Pitt baseball looks to rebuild after emotional campaign in 2021

After his team’s surprise omission from the 2021 NCAA tournament, Pitt baseball head coach Mike Bell spoke of the disappointing end to a season that seemed so promising just weeks earlier. In the press conference, Bell looked back on a memorable campaign, but he also lamented that his team would not get a chance to prove their worth in the national tournament.

Bell alluded to the fact that the team, after dropping eight of their last nine games, hadn’t played well enough to comfortably make their way into the NCAA tournament. While many felt that Pitt should still have made it into the tournament, the team’s problems at the end of the season ultimately gave the committee a decision.

“If you look at our oeuvre, [our last 10-15 games] is the only thing you can really have against us,” Bell said. “You never know when you’re going to put it in someone else’s hands.”

Bell and the Panthers will now attempt to recalibrate as they head into the 2022 season — a season without a lack of questions to answer.

Several games from last year’s team have moved from collegiate ball to the next chapter of their lives. Former second baseman David Yanni left Pittsburgh after five seasons with the program and last year’s top pitcher, Mitch Myers, will go on to play professional baseball after the Oakland Athletics. selected him in the MLB Draft.

Pitt lost several players at the transfer portal, including catchers Riley Wash and Jackson Phinney, along with bullpen piece Chase Smith. Other notable draws from last year’s team include outfielder Nico Popa, a .313 batter to appear in all 43 games last season, and catcher Ramon Padilla, whose graduation makes a total of three leaving backstops for a team that saw little consistency in position a season ago.

One of the names expected to fill that gap is junior catcher Tatem Levins – a transfer from La Salle who is poised to play a pivotal role in the catch rotation. Levins, a career .318 batter during his collegiate career, his first season with Pitt begins with excitement about the season ahead.

Levins said he felt welcome from the moment he stepped onto campus. He said the move from La Salle to Pitt was a cultural adjustment, he has not regretted it for a second and is eager to get the season started.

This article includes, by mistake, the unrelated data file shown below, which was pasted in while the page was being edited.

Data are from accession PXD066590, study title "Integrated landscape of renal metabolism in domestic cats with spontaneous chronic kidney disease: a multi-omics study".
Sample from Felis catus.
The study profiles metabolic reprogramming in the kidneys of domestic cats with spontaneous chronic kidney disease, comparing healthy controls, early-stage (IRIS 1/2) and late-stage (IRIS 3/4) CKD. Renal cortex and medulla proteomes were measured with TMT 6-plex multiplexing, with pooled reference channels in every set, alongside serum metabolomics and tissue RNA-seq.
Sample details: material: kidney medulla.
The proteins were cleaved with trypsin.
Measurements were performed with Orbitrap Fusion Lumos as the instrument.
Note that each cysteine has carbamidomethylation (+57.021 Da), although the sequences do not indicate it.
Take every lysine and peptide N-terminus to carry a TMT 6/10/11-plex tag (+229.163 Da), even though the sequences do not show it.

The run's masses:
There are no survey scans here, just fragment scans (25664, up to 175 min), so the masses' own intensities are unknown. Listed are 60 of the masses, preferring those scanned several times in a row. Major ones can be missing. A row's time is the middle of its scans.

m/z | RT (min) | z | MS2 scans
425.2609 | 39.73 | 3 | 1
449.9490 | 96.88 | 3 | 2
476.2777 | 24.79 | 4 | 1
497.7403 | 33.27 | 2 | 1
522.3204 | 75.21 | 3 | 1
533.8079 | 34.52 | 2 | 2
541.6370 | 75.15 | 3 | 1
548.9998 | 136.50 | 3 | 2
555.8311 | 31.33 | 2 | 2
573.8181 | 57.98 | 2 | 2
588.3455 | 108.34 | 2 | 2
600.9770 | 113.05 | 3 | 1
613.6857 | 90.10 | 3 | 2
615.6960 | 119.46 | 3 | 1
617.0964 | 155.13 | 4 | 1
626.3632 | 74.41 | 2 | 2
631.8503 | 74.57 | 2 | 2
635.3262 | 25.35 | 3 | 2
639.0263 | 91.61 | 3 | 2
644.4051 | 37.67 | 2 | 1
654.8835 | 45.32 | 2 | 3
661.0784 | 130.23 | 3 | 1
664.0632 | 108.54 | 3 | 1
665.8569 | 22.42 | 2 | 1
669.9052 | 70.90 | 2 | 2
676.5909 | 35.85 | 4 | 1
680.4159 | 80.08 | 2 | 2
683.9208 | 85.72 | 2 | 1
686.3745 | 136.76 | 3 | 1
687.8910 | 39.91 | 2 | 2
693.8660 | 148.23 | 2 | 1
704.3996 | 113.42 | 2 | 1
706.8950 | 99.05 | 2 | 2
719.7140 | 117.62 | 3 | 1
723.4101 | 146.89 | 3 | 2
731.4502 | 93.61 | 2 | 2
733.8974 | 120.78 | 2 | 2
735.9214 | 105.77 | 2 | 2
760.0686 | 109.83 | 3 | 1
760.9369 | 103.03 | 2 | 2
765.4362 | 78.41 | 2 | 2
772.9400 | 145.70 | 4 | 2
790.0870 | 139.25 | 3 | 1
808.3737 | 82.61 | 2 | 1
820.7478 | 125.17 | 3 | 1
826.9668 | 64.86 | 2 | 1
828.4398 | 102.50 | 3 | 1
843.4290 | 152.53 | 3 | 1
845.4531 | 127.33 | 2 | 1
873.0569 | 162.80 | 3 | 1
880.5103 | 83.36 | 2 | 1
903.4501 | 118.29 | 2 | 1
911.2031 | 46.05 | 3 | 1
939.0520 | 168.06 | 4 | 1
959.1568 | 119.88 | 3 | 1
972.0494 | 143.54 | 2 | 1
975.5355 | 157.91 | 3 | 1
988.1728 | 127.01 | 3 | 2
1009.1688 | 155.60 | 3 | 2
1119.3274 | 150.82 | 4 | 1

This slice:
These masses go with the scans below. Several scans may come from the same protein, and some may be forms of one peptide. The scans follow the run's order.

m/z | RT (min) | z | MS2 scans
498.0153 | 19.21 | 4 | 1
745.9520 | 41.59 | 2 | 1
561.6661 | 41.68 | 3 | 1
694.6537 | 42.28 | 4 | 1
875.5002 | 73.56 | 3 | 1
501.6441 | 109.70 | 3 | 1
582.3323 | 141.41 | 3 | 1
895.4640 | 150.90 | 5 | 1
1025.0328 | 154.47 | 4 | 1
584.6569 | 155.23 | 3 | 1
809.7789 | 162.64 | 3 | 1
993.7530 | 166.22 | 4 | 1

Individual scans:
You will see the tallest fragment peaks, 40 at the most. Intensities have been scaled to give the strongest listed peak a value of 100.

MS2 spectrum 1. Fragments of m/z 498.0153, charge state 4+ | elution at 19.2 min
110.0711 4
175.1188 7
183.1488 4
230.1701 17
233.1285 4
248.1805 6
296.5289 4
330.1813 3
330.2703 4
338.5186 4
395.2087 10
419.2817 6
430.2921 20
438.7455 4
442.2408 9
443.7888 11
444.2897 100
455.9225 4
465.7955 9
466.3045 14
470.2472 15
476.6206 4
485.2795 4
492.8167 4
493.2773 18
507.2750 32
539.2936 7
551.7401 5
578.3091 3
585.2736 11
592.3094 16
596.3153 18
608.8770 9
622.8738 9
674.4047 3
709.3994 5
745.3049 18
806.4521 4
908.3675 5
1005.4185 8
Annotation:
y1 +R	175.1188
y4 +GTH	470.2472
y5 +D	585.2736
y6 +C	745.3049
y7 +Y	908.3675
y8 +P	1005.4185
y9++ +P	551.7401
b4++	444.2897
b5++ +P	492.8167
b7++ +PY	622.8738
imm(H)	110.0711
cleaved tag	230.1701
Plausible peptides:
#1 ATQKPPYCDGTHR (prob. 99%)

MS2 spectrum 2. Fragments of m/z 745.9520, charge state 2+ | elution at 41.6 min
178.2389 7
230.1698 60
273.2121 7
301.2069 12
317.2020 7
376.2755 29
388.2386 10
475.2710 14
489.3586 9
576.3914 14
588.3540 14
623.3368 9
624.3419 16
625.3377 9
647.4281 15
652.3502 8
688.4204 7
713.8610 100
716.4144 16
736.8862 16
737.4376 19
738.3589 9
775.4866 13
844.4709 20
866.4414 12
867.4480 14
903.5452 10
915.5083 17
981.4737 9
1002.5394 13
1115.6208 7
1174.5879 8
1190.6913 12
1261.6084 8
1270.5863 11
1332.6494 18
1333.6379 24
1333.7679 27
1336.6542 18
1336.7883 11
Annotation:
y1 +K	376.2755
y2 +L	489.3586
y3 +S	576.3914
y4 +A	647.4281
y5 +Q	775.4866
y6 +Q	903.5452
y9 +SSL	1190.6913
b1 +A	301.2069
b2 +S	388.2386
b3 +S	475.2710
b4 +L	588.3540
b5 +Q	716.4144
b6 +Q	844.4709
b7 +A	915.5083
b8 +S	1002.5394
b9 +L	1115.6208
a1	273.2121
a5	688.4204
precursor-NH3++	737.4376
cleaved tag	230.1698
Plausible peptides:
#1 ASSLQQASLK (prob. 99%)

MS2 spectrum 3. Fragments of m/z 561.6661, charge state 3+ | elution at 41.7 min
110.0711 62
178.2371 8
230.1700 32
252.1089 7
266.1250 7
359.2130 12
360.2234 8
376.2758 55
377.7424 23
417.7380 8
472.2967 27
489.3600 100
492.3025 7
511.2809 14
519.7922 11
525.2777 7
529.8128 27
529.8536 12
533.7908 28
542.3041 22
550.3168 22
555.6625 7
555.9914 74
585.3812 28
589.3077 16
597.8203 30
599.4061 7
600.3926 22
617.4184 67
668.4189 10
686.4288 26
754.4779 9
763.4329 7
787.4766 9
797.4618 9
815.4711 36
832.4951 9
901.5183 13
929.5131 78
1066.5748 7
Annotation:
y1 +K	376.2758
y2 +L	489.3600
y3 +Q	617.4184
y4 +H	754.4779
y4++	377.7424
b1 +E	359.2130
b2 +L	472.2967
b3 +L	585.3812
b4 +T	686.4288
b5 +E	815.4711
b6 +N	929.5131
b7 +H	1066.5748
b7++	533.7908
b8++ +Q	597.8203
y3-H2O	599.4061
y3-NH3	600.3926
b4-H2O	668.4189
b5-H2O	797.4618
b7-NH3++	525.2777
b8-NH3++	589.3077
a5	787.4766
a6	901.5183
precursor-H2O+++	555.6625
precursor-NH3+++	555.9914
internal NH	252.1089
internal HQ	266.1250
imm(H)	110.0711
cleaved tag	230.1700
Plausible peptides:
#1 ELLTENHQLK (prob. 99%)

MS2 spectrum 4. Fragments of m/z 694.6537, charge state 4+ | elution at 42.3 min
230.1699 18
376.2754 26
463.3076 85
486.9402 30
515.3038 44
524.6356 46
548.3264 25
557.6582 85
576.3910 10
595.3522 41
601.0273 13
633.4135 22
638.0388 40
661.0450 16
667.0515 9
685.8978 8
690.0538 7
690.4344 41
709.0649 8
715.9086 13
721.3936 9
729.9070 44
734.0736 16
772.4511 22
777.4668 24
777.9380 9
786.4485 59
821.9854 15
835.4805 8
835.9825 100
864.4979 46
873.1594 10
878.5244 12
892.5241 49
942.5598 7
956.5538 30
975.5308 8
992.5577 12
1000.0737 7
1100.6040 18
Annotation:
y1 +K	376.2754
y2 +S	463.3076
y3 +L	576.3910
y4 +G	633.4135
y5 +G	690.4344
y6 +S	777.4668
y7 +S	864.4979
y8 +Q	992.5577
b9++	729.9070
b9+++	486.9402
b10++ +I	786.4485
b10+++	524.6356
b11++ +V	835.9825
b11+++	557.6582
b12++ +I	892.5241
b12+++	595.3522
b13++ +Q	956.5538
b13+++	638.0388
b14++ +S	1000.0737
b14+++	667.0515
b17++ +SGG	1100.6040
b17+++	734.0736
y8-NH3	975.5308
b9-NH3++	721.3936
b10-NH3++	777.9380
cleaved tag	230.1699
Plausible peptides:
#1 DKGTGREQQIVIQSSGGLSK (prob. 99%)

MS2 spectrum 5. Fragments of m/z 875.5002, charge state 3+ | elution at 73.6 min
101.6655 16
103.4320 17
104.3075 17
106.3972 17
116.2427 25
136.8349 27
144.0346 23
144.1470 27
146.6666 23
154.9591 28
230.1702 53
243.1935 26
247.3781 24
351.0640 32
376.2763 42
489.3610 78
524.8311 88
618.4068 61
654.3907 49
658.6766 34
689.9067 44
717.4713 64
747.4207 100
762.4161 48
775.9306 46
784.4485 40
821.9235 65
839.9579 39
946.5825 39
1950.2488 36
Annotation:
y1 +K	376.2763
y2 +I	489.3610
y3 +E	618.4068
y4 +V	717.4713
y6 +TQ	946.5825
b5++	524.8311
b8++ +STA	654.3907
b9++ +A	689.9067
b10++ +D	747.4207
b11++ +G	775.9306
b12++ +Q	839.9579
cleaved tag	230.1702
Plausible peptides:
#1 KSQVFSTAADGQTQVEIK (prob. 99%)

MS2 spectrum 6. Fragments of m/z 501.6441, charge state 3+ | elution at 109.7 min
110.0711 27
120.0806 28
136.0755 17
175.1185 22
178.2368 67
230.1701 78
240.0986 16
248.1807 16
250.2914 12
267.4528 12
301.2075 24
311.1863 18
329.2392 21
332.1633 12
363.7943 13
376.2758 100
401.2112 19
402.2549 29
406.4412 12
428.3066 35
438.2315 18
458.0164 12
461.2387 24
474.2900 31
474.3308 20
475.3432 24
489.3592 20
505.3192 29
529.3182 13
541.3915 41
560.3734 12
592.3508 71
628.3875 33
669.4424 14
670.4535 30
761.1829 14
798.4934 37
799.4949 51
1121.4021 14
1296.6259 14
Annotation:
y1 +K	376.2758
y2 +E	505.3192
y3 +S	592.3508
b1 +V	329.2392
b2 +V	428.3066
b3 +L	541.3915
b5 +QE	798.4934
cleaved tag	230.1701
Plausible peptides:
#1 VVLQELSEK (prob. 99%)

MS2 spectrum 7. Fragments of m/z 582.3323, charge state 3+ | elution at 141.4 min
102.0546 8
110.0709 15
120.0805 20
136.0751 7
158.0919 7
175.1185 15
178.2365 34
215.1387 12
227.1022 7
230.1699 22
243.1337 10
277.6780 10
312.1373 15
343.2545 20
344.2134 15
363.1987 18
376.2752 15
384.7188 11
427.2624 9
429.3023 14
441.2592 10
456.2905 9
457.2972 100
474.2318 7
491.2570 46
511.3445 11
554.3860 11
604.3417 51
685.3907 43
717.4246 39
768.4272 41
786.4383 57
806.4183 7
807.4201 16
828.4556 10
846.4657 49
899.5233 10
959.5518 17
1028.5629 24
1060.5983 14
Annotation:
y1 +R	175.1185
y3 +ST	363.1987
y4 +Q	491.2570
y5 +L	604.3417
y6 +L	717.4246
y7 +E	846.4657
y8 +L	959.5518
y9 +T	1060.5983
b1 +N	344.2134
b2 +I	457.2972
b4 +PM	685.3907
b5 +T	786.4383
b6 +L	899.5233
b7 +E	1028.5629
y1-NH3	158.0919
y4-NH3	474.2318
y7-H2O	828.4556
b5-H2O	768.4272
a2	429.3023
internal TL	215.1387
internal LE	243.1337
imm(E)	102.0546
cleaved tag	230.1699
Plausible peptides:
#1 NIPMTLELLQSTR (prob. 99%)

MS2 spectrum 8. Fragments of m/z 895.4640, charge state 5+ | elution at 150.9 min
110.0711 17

“It has exceeded my expectations and I couldn’t be happier with the transition so far,” Levins said. “The camaraderie of all the players and everyone who participates – everyone is friends with everyone.”

As Levins and others begin their Pitt careers, much of Pitt’s core from last season is returning in hopes of making up for 2021’s shortcomings. One of these foundational players, junior infielder Sky Duff, returns after a season in which he finished fifth in the ACC in batting average. Duff said last year could be a reference point for what the program is trying to build towards 2022.

“It was pretty shocking at the time we didn’t get it” [into the NCAA Tournament]’ said Duff. “But at the same time, we’ve tried to look at the positives of the year and really build on it.”

And while the turnover may be a concern for some, Duff thinks the transition will be easy. He agreed with Levins’ assessment of how well the team has developed, even in just a few short months together.

“Last year we took a lot of guys out of the program, but that core group is still there,” Duff said. “And with the new editions we’ve had, it’s been very smooth.”

Coach Bell also noted that the new Panthers made a seamless transition from last year thanks to returning players, such as Duff, who made the newcomers feel right at home.

“I thought the core men who came back last year did a great job of welcoming [the incoming players]’ said Bell. “These guys really stood with open arms for each other within their position groups and as a team.”

During fall exhibitions and exercises, Bell said the presence of veterans has also been critical when it comes to success on the field. The core showed newcomers the tricks of the trade, and Bell suggested that this would help them develop quickly and find success.

“There’s no question if you’ve been there and done it before, the how-to allows you to relate that to others who haven’t,” Bell said. “When you have a group of guys who’ve been there and done it, and they’ve seen it, it’s easier to take those next steps forward.”

Bell echoed the same idea during the off-season that he did at his last press conference in 2021 – uncertainty arises when you leave the decision to a committee. Pitt will start his season this time with the goal of determining his own destiny and avoiding any drama the roster show may bring by winning.

“If you have the opportunity to take care of something yourself, take care of it yourself,” Bell said. “Don’t put this in a decision maker behind closed doors, let’s sort things out in the open — where there’s a scoreboard and where we compete every day.”

The Panthers will try to do just that as they do start their season in Port Charlotte, Florida, where they face Canisius in the Snowbird Classic on Feb. 19.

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